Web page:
Antibodies can affect bacterial infections by various mechanisms, with effector functions including FcR-binding and/or complement activation. To determine whether complement activation was involved in the protection conferred by adoptively transferred immune sera, we performed an experiment similar to that described above by treating complement-deficient mice with convalescent-phase sera. This was done with A/J mice, which are naturally C5 deficient, and C57BL/6 mice treated with CVF to deplete complement. CVF enzymatically degrades complement and has been shown to result in near-complete depletion of complement activity (28, 43, 49). We have shown previously that the acapsular Sterne strain is virulent in complement-deficient and CVF-treated mice, so the aerosol challenge (instead of the i.p. challenge) can be used to assess protective immunity (15). A/J and CVF-treated C57BL/6 mice were treated with either mouse naive serum or anti-Ba serum and challenged with 2 × 106 to 4 × 106 spores by the aerosol route. As expected, the majority of A/J mice and CVF-treated C57BL/6 mice given naive serum succumbed to infection (Fig. (Fig.4).4). In contrast, most A/J mice and CVF-treated C57BL/6 mice given anti-Ba convalescent-phase serum survived challenge (Fig. (Fig.4).4). These data indicate that antibodies are effective in protecting mice from lethal aerosol challenge with B. anthracis Sterne spores even in the absence of complement. Thus, anti-B. anthracis antibodies are able to act via a complement-independent mechanism.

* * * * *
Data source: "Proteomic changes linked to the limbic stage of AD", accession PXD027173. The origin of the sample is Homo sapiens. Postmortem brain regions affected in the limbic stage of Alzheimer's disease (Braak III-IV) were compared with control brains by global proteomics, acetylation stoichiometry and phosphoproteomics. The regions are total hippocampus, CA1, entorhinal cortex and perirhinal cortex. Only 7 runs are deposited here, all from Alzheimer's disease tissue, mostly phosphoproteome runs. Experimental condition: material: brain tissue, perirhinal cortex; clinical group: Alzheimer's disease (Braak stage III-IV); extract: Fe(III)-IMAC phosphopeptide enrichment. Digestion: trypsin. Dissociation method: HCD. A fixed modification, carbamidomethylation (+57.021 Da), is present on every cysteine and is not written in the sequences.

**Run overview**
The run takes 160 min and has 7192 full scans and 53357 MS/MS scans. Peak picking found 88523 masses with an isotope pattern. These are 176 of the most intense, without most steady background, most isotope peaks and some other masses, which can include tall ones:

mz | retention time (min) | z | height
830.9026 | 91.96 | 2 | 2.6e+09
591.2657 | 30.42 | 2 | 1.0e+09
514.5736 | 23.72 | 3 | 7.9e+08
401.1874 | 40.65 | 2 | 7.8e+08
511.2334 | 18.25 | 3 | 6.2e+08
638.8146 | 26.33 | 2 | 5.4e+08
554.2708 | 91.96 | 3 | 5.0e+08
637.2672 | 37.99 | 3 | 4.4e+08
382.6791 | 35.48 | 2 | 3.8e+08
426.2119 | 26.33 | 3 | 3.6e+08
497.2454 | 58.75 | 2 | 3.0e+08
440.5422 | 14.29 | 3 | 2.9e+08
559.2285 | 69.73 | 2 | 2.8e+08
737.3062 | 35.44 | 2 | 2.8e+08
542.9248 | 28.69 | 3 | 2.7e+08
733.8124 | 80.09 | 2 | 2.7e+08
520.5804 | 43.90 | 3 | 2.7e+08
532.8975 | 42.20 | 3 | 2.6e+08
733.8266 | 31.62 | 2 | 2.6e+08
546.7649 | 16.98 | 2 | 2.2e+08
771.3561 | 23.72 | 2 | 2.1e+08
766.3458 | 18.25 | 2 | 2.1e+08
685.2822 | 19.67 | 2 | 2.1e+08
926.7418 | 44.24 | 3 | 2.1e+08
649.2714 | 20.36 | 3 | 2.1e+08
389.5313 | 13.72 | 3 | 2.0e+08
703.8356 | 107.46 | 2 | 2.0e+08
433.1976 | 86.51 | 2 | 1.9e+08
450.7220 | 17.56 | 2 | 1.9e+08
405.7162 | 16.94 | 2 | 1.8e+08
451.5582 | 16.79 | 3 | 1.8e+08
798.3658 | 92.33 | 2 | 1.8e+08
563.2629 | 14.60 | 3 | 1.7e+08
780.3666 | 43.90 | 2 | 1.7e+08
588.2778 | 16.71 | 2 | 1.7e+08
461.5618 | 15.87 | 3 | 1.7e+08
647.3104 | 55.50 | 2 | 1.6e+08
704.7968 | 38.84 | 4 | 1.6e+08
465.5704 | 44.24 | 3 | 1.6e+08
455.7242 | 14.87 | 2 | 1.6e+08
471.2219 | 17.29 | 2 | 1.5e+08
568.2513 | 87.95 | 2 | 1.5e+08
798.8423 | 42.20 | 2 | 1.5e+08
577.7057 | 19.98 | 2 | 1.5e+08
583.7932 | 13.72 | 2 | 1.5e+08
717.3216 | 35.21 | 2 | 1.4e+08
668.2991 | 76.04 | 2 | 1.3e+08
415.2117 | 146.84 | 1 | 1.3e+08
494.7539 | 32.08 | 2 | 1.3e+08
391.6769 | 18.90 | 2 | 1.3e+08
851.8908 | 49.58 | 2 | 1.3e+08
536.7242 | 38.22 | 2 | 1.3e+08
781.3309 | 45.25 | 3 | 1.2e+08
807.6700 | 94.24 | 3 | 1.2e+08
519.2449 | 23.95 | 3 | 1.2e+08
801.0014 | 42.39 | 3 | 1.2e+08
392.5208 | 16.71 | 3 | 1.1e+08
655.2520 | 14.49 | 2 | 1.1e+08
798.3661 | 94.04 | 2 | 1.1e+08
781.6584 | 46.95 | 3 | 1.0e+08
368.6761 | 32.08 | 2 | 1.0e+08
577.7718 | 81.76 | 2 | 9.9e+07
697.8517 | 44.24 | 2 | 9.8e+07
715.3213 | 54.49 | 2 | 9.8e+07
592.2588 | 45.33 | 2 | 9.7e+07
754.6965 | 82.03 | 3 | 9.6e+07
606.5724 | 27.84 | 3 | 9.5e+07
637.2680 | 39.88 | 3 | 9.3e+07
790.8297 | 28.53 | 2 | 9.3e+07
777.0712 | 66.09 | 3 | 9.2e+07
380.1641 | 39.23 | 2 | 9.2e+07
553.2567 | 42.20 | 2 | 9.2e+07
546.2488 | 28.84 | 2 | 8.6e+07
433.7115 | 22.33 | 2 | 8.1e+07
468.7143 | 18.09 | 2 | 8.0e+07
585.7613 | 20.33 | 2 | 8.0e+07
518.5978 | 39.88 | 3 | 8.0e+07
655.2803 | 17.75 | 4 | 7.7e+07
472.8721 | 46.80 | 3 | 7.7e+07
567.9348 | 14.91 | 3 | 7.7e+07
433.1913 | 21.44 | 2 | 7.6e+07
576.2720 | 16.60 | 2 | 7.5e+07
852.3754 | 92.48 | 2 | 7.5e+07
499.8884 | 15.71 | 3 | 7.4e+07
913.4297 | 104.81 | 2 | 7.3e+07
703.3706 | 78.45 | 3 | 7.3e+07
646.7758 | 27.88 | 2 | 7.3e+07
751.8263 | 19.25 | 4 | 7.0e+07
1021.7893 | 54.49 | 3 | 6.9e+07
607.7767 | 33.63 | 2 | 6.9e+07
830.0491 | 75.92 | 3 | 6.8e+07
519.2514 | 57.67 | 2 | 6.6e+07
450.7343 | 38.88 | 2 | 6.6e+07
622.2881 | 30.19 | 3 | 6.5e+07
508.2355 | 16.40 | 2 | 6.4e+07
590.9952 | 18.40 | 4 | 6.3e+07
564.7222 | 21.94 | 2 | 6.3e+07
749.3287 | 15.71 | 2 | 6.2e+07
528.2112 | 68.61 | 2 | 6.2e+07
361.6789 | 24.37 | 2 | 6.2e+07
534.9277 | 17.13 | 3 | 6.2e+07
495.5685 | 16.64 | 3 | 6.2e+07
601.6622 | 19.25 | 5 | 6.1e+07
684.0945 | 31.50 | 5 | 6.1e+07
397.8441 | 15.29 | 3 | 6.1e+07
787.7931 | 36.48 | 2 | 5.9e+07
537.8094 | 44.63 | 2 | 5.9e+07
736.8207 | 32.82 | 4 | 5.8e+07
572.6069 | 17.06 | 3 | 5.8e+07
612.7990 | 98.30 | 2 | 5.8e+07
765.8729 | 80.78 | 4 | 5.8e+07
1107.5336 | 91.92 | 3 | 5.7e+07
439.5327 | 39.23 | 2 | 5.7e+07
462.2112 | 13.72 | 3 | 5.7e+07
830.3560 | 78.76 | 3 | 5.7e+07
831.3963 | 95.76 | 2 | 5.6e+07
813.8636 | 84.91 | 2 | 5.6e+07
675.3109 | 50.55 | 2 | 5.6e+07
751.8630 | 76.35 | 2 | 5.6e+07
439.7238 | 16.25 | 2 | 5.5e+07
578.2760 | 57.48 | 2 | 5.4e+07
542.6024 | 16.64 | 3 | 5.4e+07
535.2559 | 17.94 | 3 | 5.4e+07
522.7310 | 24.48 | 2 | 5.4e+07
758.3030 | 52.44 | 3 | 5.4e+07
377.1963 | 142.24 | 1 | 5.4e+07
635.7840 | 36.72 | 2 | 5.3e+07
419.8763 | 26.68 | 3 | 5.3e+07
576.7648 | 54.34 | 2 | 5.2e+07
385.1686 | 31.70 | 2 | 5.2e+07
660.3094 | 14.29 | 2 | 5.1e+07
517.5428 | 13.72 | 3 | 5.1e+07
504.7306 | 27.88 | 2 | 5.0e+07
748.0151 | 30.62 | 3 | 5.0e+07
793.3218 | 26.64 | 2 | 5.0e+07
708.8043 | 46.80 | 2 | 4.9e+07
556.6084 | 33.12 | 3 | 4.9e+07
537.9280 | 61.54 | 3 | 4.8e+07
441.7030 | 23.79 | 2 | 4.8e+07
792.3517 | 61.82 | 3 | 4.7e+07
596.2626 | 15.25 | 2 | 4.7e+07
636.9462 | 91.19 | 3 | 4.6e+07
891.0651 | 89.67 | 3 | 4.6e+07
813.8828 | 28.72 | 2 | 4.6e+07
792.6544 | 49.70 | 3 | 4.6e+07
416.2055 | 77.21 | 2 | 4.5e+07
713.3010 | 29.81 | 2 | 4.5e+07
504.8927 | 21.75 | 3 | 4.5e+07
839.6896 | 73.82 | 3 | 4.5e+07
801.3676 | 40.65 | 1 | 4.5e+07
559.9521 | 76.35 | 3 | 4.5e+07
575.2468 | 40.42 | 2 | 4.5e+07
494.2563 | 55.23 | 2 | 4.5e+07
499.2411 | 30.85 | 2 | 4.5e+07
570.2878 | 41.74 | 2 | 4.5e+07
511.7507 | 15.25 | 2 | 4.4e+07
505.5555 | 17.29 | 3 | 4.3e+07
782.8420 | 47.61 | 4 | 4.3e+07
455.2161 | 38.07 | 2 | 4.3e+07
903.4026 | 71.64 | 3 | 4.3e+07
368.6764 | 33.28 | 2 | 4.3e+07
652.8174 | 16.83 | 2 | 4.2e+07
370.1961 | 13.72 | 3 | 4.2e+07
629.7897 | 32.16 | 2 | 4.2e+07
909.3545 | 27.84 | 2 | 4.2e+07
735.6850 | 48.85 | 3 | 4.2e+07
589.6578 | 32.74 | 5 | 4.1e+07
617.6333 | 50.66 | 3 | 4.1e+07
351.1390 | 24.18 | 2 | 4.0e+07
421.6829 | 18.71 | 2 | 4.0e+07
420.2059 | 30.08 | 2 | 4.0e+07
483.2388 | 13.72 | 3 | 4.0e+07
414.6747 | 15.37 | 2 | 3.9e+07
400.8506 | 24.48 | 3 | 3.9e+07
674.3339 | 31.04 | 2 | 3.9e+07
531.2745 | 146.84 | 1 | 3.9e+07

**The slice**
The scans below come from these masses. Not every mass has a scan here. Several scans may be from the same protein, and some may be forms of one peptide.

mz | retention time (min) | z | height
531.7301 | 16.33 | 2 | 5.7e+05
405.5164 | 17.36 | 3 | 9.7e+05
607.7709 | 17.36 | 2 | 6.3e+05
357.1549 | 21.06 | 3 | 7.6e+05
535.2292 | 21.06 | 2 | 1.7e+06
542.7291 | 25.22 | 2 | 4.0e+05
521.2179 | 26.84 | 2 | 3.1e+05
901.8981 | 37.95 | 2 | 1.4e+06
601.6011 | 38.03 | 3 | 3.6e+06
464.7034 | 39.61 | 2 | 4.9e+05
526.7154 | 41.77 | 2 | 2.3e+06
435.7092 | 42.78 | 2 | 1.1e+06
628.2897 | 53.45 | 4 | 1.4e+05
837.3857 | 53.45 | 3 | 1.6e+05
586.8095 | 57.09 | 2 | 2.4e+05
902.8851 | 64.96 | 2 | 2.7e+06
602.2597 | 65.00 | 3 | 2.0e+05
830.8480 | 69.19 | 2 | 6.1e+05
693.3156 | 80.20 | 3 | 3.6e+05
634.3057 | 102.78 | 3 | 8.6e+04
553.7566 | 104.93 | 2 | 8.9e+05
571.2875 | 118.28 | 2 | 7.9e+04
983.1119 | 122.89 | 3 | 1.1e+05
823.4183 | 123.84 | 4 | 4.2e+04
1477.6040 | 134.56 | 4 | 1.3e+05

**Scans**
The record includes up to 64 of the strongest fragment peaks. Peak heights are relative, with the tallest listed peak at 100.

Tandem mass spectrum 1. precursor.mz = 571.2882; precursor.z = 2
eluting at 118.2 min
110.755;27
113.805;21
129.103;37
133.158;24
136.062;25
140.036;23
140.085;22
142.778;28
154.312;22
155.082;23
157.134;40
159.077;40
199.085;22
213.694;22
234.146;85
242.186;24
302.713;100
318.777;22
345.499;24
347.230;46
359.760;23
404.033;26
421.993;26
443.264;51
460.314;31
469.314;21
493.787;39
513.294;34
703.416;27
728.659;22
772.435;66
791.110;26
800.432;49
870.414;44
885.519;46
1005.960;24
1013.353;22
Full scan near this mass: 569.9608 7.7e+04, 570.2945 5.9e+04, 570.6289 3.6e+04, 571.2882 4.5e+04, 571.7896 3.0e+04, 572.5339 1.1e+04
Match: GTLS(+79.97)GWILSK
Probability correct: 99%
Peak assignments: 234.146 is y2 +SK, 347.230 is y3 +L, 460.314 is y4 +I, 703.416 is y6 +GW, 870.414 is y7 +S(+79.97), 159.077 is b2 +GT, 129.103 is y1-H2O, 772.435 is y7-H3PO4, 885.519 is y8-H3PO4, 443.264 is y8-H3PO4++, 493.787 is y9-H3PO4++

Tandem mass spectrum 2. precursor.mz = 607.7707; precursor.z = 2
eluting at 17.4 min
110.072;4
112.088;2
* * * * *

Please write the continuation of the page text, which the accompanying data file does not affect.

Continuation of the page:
FIG. 4.
Passive protection of complement-deficient and FcR-deficient mice. A/J mice, CVF-treated C57BL/6 mice, and CVF-treated FcR−/− mice were given mouse anti-Ba serum ([open triangle]) or normal mouse serum (○) and challenged with 2 × ...

To examine the role of FcRs in antibody-mediated anamnestic immunity to B. anthracis, naive or immune serum was transferred into CVF-treated FcR−/− mice. Since these mice were depleted of complement, they were susceptible to aerosolized B. anthracis Sterne. However, mouse anti-Ba serum was effective in protecting these mice from lethal aerosol challenge, indicating that serum antibodies require neither complement nor FcRs to effectively protect mice against lethal B. anthracis respiratory challenge (Fig. (Fig.44).